October 25, 2019

Last Updated on January 12, 2024

A SOC 2 attestation is a report from an independent auditor, which states his or her opinion of a company’s internal security and financial controls. SOC 2 doesn’t start with a detailed list of requirements that must be met and how to meet them. Instead, it covers criteria that a company can select from to demonstrate that they have appropriate controls in place to mitigate applicable risks.
What difference does that distinction make? If you’re evaluating a vendor’s security posture based on a SOC 2 report, the takeaway is this: a company can make SOC 2 about compliance with criteria rather than establishing and maintaining information security.

“If all you do is request SOC 2 reports from vendors and file them away, you’re not really managing vendor risk—you’re just creating a false sense of security.”

This is not to say that a SOC 2 report isn’t valid assurance of a vendor’s security posture. However, the report isn’t the end of your due diligence as an outsourcer.
For example, a vendor’s SOC 2 report might state that their IT team reviews user access once per year. But how does that actually look? Especially in a larger organization, how can an IT team know exactly what Jody in Finance needs from an access perspective?
This is a hypothetical example of complying with a criterion in a “check the box” way. If security rather than compliance were the focus, that control might be designed differently. For example, the user access review could be handled by department managers (or someone else who knows what access each user really needs) in coordination with IT.
But either approach could come up clean in a SOC 2 report, because in either case the vendor “did” the control. This doesn’t mean that SOC 2 is weak; it just underscores that a business can be compliant and not truly secure. (By comparison, we rarely see businesses that are verifiably secure but not in compliance with applicable regulations or frameworks.)
Is a control actually effective at mitigating the risk that a vendor presents to your business? That’s a question you can only answer by carefully reading and analyzing the SOC 2 report.
If you just accept a SOC 2 report at face value without scrutinizing it, it’s easy to misinterpret that as a blanket proof of security—causing you to overlook significant security gaps that could leave your business exposed.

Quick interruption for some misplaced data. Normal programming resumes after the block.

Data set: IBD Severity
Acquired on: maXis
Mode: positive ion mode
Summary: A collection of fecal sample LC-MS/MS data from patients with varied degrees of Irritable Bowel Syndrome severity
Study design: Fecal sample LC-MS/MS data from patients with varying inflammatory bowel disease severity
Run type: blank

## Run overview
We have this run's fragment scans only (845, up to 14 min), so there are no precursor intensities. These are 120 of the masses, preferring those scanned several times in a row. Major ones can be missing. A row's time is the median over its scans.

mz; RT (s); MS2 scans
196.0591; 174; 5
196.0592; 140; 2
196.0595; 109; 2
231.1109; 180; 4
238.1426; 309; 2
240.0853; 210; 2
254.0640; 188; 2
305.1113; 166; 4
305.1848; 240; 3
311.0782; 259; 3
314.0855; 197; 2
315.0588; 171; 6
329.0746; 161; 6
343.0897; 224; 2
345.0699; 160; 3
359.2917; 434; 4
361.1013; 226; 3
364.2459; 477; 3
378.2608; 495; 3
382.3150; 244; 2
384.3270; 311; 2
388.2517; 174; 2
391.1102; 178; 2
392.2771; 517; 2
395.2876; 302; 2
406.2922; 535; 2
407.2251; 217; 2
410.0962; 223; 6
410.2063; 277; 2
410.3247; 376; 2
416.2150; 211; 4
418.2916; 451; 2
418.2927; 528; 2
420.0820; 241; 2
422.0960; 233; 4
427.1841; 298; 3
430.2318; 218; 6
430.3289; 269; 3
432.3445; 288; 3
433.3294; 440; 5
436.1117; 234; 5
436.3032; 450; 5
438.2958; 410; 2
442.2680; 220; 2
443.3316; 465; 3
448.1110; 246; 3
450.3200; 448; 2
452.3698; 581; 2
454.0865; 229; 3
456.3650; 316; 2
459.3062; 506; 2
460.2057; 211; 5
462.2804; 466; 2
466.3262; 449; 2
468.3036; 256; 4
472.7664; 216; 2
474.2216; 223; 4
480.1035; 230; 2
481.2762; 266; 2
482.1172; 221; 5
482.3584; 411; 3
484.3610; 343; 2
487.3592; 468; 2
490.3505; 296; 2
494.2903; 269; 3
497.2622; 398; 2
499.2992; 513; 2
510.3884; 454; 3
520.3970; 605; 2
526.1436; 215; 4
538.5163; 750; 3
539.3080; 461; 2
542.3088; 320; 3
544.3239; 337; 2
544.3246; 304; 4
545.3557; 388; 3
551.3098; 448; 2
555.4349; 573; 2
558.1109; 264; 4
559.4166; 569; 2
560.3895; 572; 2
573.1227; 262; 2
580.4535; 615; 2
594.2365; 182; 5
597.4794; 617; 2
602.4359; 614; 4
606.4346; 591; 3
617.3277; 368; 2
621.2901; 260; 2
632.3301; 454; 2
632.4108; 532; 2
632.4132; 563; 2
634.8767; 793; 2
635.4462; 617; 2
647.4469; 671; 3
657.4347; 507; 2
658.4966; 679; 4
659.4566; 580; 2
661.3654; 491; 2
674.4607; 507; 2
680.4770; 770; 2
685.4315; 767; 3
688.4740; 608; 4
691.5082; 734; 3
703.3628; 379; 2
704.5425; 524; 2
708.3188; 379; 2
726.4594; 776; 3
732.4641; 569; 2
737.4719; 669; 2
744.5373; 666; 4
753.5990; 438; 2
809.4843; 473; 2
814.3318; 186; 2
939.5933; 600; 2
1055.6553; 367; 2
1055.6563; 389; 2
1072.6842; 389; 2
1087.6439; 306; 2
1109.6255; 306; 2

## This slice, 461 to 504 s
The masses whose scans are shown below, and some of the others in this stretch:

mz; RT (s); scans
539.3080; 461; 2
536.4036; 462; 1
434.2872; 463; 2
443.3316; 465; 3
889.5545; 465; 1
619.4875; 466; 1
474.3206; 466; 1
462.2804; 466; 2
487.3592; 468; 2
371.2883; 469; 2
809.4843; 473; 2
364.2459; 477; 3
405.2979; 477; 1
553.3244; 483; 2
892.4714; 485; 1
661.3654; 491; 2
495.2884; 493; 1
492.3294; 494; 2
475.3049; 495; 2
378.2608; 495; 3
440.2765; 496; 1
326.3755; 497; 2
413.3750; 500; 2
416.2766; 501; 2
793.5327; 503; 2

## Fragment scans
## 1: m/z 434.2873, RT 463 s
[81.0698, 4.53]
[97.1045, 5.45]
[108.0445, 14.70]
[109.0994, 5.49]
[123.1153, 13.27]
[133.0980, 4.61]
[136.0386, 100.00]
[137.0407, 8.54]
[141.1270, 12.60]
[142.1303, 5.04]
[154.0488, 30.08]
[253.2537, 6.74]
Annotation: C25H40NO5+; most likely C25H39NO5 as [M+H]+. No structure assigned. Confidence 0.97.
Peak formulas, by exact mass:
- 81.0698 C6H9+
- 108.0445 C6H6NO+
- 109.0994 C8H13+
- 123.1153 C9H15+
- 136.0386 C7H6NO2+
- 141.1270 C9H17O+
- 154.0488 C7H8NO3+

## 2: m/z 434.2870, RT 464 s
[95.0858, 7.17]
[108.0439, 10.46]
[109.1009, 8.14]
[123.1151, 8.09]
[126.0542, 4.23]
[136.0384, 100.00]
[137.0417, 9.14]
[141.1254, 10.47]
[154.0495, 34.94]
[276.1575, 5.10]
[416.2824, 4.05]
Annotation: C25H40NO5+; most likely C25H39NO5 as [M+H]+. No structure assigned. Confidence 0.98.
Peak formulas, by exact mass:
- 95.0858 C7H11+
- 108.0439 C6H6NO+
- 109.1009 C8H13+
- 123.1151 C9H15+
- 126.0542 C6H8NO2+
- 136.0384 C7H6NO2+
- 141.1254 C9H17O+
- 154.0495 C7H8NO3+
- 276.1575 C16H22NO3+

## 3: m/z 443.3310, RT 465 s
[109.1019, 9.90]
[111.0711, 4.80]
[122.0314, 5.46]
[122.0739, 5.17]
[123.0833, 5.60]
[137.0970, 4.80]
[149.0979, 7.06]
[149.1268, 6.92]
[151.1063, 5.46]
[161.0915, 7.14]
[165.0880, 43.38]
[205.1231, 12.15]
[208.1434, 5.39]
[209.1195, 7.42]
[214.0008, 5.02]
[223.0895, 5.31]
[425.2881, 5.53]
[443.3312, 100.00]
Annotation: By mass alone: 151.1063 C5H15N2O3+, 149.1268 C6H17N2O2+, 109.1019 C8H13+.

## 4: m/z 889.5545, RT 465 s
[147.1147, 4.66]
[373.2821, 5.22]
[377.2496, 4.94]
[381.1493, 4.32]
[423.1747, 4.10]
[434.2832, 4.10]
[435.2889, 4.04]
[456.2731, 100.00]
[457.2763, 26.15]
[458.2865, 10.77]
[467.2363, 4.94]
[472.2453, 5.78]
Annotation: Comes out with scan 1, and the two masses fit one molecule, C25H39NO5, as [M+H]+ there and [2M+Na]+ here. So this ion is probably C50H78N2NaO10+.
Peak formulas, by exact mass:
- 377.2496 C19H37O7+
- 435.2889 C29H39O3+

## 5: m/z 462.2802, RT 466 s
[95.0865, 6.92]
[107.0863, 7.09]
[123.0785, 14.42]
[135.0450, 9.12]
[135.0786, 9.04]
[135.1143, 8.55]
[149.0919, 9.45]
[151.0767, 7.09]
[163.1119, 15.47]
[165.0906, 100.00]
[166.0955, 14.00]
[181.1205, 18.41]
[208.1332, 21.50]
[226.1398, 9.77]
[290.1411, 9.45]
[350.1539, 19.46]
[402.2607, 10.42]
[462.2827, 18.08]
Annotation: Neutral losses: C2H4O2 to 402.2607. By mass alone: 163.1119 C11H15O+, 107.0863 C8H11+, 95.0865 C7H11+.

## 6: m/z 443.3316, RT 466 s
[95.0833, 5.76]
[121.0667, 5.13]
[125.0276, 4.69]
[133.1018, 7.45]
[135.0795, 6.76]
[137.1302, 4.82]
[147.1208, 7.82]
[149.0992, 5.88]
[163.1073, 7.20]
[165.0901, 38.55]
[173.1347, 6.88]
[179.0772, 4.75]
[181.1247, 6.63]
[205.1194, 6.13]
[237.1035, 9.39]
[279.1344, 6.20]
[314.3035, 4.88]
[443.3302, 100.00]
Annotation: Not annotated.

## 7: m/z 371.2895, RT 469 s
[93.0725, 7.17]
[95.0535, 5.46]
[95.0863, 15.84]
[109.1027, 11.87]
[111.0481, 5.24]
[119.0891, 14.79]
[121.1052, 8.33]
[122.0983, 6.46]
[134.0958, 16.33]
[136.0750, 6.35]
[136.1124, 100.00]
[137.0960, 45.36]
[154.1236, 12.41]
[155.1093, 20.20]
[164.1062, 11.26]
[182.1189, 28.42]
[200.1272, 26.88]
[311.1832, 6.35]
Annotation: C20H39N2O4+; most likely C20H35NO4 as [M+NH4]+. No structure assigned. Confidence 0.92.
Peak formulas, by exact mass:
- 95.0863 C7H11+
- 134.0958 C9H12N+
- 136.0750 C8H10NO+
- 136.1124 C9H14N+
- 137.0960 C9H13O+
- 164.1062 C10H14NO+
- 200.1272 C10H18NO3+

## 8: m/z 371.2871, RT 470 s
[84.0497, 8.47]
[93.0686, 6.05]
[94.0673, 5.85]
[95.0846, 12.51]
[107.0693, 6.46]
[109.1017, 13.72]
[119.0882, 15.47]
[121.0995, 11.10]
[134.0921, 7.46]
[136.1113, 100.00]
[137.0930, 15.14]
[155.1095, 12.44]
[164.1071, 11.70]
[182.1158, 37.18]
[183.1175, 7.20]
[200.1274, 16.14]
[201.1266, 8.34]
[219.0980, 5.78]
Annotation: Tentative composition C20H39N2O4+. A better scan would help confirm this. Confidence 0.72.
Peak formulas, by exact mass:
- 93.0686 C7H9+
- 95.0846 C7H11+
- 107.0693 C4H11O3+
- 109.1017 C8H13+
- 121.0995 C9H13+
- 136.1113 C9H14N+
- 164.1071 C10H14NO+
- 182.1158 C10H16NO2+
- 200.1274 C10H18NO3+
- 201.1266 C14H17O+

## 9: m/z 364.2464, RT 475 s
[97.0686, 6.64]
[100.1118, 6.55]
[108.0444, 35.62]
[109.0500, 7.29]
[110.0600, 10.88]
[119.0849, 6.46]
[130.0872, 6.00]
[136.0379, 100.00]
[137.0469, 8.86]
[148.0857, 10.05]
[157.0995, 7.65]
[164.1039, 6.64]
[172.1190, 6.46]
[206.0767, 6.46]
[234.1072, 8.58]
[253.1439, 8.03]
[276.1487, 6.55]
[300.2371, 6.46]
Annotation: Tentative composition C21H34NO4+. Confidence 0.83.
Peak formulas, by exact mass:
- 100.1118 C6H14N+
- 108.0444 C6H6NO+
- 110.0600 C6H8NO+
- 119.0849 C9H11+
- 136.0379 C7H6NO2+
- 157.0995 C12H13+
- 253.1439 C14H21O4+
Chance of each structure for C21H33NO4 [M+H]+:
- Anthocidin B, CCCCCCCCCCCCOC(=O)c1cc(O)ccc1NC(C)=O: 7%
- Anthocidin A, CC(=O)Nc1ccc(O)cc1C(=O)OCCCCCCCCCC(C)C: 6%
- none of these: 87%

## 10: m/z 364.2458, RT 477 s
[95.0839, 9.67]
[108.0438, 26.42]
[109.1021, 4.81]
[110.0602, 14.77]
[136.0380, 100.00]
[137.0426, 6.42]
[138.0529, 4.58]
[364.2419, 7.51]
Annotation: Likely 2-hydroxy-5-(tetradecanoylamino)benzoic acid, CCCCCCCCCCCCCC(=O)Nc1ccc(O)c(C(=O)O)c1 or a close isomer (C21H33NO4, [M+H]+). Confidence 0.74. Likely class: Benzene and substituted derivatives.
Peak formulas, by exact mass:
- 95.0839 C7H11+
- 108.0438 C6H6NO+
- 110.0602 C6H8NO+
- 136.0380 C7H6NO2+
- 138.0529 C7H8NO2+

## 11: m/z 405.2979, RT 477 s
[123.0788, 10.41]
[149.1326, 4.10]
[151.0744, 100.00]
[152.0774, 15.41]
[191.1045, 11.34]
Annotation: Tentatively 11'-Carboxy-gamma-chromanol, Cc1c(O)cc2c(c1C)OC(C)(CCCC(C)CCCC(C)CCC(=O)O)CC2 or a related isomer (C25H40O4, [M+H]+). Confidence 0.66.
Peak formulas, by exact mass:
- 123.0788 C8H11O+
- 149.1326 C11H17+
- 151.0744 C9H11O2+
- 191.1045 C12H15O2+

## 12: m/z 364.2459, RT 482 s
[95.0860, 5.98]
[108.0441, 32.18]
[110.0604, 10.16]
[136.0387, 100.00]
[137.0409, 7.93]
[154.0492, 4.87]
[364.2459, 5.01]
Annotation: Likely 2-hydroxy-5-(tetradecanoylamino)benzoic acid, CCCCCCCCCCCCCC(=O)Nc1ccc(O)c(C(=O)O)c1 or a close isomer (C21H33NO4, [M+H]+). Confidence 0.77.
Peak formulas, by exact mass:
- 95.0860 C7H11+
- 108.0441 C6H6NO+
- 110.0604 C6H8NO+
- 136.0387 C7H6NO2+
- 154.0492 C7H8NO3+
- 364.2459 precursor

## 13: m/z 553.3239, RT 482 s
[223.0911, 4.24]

When you review a SOC 2 report, take time to:

  • Enumerate all the controls that you want all vendors at a given risk level (High, Medium, Low, for instance) to have in place, in order to mitigate the risks you’re most concerned about.
  • Verify that a vendor’s SOC 2 demonstrates all those controls are in place and effective.
  • Identify key concerns and potential risks.
  • Follow up with the vendor to ensure your concerns are addressed.

If you’re able to do all that, you’re well on your way to an effective Third-Party Risk Management (TPRM) program.
If all you do is request SOC 2 reports from vendors and file them away, you’re not really managing vendor risk—you’re just creating a false sense of security.
Looking for expert help with establishing a TPRM program, or taking your current program to the next level? Maybe you’re unsure about where to start or how to move forward, as the work/cost involved can seem overwhelming.?
If so, contact us. We can help you prioritize next steps, implement effective processes and demonstrably reduce vendor risk.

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Through our 17 years of experience, we've collected these 5 fast-track best practices for implementing a vendor risk management program as a small- to medium-size busiess (SMB).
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